Figuring out how to meet people when you travel is one of the hardest but most enjoyable aspects of being a solo traveler. Going beyond checklist tourism to actually experiencing the local customs and culture firsthand. As a solo traveler, you’re in a good position to gain entry into the local community. It’s much easier to forge personal connections one-on-one than it is to do so when you’re part of a group. In the sections below, I list some suggestions on places to go and things to do to forge these connections.
Bring a Ken Follett novel (or other book) to a coffee shop
I don’t know the author Ken Follett, but I strongly suspect he gets paid by the word. I’ve thorougly enjoyed reading his Kingsbridge trilogy, but each novel in it was around a thousand pages long. Because each book is therefore the size of a small elephant, they draw a lot of attention when I pull them out of my bag at coffee shops. People are naturally curious and these books have led to more spontaneous conversations than any other. People want to know what they’re about. They want to know how far into the book I’ve gotten. They ask me how long I think it’ll take me to finish. So if you don’t mind carting around a heavy book you’ll find them to be a near-guaranteed conversation starter.
Express yourself with art
This is one that a good friend of mine swears by. As he travels, he frequently pulls out a sketch pad and starts drawing whatever is going on around him. Invariably, someone will peer over his shoulder to see what he’s working on. If he’s in the mood for a chat, that’s his jumping off point. Like him, you can use any small connections you have with people to begin a conversation. If you’re not an artist, you can look for people doing interesting things, such as painting or sketching or tai chai and ask to photograph them. As long as you aren’t creepy about it, taking someone’s picture can be a great way to get a conversation going.
Join a day tour
Joining a day tour never fails to create opportunities to engage with others. The shared sense of purpose and proximity that the tour offers makes it easy to start a conversation. Because you’ll be communicating with fellow travelers rather than locals, day tours are an effective way to get current recommendations on what to see and what to avoid in the local area.
Do your laundry at a laundromat
There are fewer better places to strike up a conversation than a laundromat. There’s (usually) no alcohol or television, so boredom is almost guaranteed. Everyone is stuck in the same room together for a couple of hours. In most cases, people are unwilling to leave their clothes unattended so they can’t leave. With that mixture, most people sitting in a laundromat are willing if not eager to chat. As with all of these recommendations, the key is to be interesting, not unnerving. So don’t start by asking someone about their underwear or anything like that.
Visit a local gym
Fit people usually love to talk about how they got into shape and how they maintain their figures. They can talk for hours about their workouts, their caloric intake, their current weight, their ideal weight, their goals, their trials and tribulations, and so on and so on. So, if you’re in shape, there’s an entire world of personal, relevant experiences you can share with your fellow gym rats. If you’re out of shape, it’s usually not difficult to find someone who’s willing to take the time to show you the ropes or give you advice on how not to injure yourself.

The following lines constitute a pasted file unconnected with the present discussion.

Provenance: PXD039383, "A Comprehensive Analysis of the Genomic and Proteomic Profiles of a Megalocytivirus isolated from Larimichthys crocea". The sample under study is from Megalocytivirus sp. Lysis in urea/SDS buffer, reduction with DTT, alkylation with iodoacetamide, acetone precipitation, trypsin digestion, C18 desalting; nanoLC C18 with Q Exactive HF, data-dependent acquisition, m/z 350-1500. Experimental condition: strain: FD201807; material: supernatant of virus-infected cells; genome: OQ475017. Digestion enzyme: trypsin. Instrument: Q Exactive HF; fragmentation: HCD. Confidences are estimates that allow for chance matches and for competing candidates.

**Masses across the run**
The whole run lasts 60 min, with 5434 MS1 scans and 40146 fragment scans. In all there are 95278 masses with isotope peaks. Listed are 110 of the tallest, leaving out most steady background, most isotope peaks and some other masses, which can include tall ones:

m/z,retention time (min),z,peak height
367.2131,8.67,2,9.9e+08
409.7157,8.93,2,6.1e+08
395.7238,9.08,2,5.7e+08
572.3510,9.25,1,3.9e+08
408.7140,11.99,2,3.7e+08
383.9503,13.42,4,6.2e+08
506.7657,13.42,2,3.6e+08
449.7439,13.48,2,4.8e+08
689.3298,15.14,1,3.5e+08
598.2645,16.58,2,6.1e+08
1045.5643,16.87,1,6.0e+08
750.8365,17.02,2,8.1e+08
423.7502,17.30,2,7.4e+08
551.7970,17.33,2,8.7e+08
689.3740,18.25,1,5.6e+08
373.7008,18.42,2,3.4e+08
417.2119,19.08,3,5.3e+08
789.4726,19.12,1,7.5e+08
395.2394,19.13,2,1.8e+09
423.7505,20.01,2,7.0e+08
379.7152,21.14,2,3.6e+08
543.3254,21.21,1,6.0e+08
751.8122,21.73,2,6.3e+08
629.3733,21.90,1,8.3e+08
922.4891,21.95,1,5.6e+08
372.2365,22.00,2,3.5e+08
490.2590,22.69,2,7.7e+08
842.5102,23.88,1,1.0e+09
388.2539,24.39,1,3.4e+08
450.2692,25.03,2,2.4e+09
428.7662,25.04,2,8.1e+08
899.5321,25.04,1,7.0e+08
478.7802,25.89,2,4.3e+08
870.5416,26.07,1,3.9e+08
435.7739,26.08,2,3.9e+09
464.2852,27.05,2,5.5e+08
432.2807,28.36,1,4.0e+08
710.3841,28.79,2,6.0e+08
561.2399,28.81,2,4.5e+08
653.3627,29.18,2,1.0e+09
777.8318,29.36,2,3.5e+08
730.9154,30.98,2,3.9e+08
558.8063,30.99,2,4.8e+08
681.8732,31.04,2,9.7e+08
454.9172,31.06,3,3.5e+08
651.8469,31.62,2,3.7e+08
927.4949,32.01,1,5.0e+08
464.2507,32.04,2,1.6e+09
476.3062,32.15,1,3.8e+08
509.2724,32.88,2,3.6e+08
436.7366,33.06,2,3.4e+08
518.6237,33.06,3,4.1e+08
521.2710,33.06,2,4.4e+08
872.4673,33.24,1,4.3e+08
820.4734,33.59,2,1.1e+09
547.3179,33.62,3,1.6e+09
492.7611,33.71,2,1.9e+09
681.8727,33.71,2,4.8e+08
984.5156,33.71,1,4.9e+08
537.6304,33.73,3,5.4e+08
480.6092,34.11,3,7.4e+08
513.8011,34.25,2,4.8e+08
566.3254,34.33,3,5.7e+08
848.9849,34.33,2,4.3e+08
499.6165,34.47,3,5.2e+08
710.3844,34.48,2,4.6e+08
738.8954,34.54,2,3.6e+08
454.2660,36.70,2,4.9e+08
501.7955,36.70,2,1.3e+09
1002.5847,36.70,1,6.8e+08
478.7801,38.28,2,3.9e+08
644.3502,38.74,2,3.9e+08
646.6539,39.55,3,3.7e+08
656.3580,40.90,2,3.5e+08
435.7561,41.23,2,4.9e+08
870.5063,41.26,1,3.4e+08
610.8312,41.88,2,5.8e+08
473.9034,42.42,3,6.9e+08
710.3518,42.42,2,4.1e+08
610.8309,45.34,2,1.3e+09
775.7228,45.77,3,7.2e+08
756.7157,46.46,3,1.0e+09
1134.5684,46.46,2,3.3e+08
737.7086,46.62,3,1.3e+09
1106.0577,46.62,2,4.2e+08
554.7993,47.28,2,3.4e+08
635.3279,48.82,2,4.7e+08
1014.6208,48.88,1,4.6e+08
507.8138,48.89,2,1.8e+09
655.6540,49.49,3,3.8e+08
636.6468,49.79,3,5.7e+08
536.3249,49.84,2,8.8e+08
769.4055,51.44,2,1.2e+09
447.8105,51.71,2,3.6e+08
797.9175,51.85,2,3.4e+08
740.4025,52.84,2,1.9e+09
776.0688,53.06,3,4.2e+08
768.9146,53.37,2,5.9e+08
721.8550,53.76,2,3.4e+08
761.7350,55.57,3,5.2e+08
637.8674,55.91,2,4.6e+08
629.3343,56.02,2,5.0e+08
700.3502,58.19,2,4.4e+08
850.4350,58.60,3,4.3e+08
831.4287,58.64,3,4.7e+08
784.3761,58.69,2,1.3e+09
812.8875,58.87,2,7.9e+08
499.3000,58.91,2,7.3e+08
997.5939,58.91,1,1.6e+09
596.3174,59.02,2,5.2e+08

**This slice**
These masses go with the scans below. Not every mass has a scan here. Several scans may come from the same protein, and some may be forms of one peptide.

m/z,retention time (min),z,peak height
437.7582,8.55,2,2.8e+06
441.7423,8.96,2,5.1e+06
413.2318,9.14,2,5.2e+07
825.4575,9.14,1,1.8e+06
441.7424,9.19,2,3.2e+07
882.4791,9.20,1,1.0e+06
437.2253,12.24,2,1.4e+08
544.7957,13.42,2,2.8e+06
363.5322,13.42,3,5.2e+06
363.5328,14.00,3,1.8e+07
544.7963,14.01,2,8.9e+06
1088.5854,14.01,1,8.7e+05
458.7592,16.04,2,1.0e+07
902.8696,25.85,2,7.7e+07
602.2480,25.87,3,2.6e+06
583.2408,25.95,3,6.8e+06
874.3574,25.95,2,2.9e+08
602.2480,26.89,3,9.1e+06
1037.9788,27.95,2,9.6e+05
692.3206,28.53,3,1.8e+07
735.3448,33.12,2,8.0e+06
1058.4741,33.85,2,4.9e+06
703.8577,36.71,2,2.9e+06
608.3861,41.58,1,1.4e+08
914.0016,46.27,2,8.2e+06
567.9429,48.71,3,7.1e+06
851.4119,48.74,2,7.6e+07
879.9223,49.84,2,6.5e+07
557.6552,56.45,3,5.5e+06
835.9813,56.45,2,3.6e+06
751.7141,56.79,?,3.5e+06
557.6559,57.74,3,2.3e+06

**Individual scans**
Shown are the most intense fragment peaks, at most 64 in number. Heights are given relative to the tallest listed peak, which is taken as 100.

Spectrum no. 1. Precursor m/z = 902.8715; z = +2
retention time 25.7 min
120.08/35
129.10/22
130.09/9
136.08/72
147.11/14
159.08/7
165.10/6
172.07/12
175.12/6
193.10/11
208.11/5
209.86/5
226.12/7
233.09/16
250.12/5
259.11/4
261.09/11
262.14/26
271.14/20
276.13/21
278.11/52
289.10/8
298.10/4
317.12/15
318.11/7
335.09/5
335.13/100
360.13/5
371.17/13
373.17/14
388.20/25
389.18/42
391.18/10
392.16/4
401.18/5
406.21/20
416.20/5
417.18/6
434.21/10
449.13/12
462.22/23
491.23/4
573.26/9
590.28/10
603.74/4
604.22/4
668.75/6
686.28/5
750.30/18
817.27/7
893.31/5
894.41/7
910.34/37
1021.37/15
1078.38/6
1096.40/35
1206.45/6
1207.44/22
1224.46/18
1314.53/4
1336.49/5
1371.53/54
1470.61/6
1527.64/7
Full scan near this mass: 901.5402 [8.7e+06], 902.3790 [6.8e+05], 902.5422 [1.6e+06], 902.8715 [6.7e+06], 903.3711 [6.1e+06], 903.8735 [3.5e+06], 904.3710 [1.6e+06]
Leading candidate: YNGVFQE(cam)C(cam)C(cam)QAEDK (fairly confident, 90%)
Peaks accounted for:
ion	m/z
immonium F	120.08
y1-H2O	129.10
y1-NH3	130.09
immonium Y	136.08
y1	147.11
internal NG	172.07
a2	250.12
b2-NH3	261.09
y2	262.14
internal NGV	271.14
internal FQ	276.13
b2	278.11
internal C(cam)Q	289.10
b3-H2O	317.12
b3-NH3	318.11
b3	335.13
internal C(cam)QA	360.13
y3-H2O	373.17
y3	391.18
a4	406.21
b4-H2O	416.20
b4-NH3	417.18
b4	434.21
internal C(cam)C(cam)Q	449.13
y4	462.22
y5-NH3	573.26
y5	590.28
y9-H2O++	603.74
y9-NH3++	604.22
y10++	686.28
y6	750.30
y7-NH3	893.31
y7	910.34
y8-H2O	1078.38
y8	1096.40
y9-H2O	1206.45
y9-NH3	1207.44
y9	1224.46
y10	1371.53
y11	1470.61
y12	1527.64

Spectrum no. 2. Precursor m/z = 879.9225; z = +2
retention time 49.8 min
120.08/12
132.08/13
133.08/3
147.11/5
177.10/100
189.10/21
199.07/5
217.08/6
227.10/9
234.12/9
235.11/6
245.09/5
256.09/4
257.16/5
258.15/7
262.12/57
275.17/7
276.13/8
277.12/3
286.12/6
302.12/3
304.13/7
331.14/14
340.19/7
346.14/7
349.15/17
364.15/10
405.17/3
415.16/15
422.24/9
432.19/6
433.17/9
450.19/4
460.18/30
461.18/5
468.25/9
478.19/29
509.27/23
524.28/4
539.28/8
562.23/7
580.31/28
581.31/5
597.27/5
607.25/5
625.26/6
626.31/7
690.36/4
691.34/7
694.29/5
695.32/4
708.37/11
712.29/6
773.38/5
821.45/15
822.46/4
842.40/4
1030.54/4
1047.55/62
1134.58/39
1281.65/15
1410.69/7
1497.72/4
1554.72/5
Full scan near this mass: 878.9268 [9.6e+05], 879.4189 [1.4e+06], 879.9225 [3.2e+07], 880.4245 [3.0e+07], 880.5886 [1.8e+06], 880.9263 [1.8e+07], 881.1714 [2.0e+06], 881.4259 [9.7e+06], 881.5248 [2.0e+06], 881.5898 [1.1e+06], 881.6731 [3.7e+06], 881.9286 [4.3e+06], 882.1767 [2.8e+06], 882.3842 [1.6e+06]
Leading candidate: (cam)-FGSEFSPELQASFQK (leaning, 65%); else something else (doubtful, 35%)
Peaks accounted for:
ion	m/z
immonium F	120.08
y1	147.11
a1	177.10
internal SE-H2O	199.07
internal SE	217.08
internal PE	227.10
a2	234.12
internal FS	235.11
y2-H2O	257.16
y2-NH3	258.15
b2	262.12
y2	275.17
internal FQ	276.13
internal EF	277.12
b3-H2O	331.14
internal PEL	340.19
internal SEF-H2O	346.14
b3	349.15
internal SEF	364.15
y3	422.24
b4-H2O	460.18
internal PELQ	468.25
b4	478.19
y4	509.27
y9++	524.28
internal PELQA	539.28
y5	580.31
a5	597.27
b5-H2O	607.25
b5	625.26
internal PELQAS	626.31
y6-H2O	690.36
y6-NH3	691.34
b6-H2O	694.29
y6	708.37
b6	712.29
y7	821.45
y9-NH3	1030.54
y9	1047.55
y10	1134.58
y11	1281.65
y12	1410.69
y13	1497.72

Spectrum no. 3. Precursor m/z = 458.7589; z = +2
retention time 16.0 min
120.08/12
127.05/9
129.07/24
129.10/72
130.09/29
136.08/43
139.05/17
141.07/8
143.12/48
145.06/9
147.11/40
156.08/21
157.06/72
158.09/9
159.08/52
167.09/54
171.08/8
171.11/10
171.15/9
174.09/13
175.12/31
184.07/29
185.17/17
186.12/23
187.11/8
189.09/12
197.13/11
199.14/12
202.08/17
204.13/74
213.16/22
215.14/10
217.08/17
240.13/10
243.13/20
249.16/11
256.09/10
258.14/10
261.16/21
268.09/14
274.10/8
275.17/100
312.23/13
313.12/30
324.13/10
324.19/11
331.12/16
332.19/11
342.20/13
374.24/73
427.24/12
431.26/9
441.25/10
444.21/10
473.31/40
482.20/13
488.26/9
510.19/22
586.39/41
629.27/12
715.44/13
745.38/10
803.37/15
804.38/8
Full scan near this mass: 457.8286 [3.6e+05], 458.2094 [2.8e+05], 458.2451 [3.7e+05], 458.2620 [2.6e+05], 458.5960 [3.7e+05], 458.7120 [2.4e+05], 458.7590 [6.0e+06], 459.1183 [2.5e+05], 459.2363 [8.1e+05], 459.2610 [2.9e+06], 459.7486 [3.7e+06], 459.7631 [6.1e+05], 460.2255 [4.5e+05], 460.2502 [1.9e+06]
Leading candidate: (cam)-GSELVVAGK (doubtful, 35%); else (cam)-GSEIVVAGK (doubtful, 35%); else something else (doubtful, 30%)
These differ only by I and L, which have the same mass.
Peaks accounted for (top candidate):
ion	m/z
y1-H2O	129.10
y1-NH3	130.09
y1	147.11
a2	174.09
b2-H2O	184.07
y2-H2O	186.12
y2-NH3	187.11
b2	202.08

Talk with vendors at outdoor farmers markets or craft fairs
People whose lives are devoted to creating things like food, crafts, and artwork, generally enjoy talking about them. If there’s an outdoor farmers market or craft fair in the town you’re visiting, find something that interests you and ask the seller about it. Assuming you’re not interfering with their ability to make other sales, they’ll likely be happy to give you the details.
Attend a religious service
If you’re religious, attending a service while on the road can be a great way to meet people. Many religious communities are used to new faces in the crowd, so you’re likely to receive a warm welcome. The beliefs you share can be a solid footing on which to establish a connection. Religions all have their own rules, customs, and expectations, though. So if you’re not religious or practice a different faith, be respectful. Ask someone in advance if you can attend their service.
How NOT to get to know anyone
It’s simple: spend all of your time looking down at your smartphone. Smartphones are unquestionably a valuable resource when you travel. Need to book a flight or hotel room? Log in to your favorite travel app. Don’t know how to get where you’re going or ask for directions? Call up Google Maps and Google Translate. Stuck indoors on a wet afternoon? Access Netlix or your music library. But as useful as they are, they’re also a crutch that creates a barrier between you and those around you. The assumption we all make when we see someone on a smartphone is that they’re busy. They’re communicating with someone else you can’t see. Or we assume they’re doing something important and we shouldn’t interrupt.
As a solo traveler, then, focusing on your smartphone might keep you entertained. It might make you feel less conspicuous or anxious when you’re alone. But that comfort comes at a price. By focusing on the phone in your hand, you’re making yourself less approachable. Which means you’re cutting yourself off from the people and the world around you.
And one last point to keep in mind that relates to the smartphone issue. Your chances of making a connection increase dramatically if you look people in the eye and smile when you interact with them. So be friendly, be respectful, and make an effort. And connect!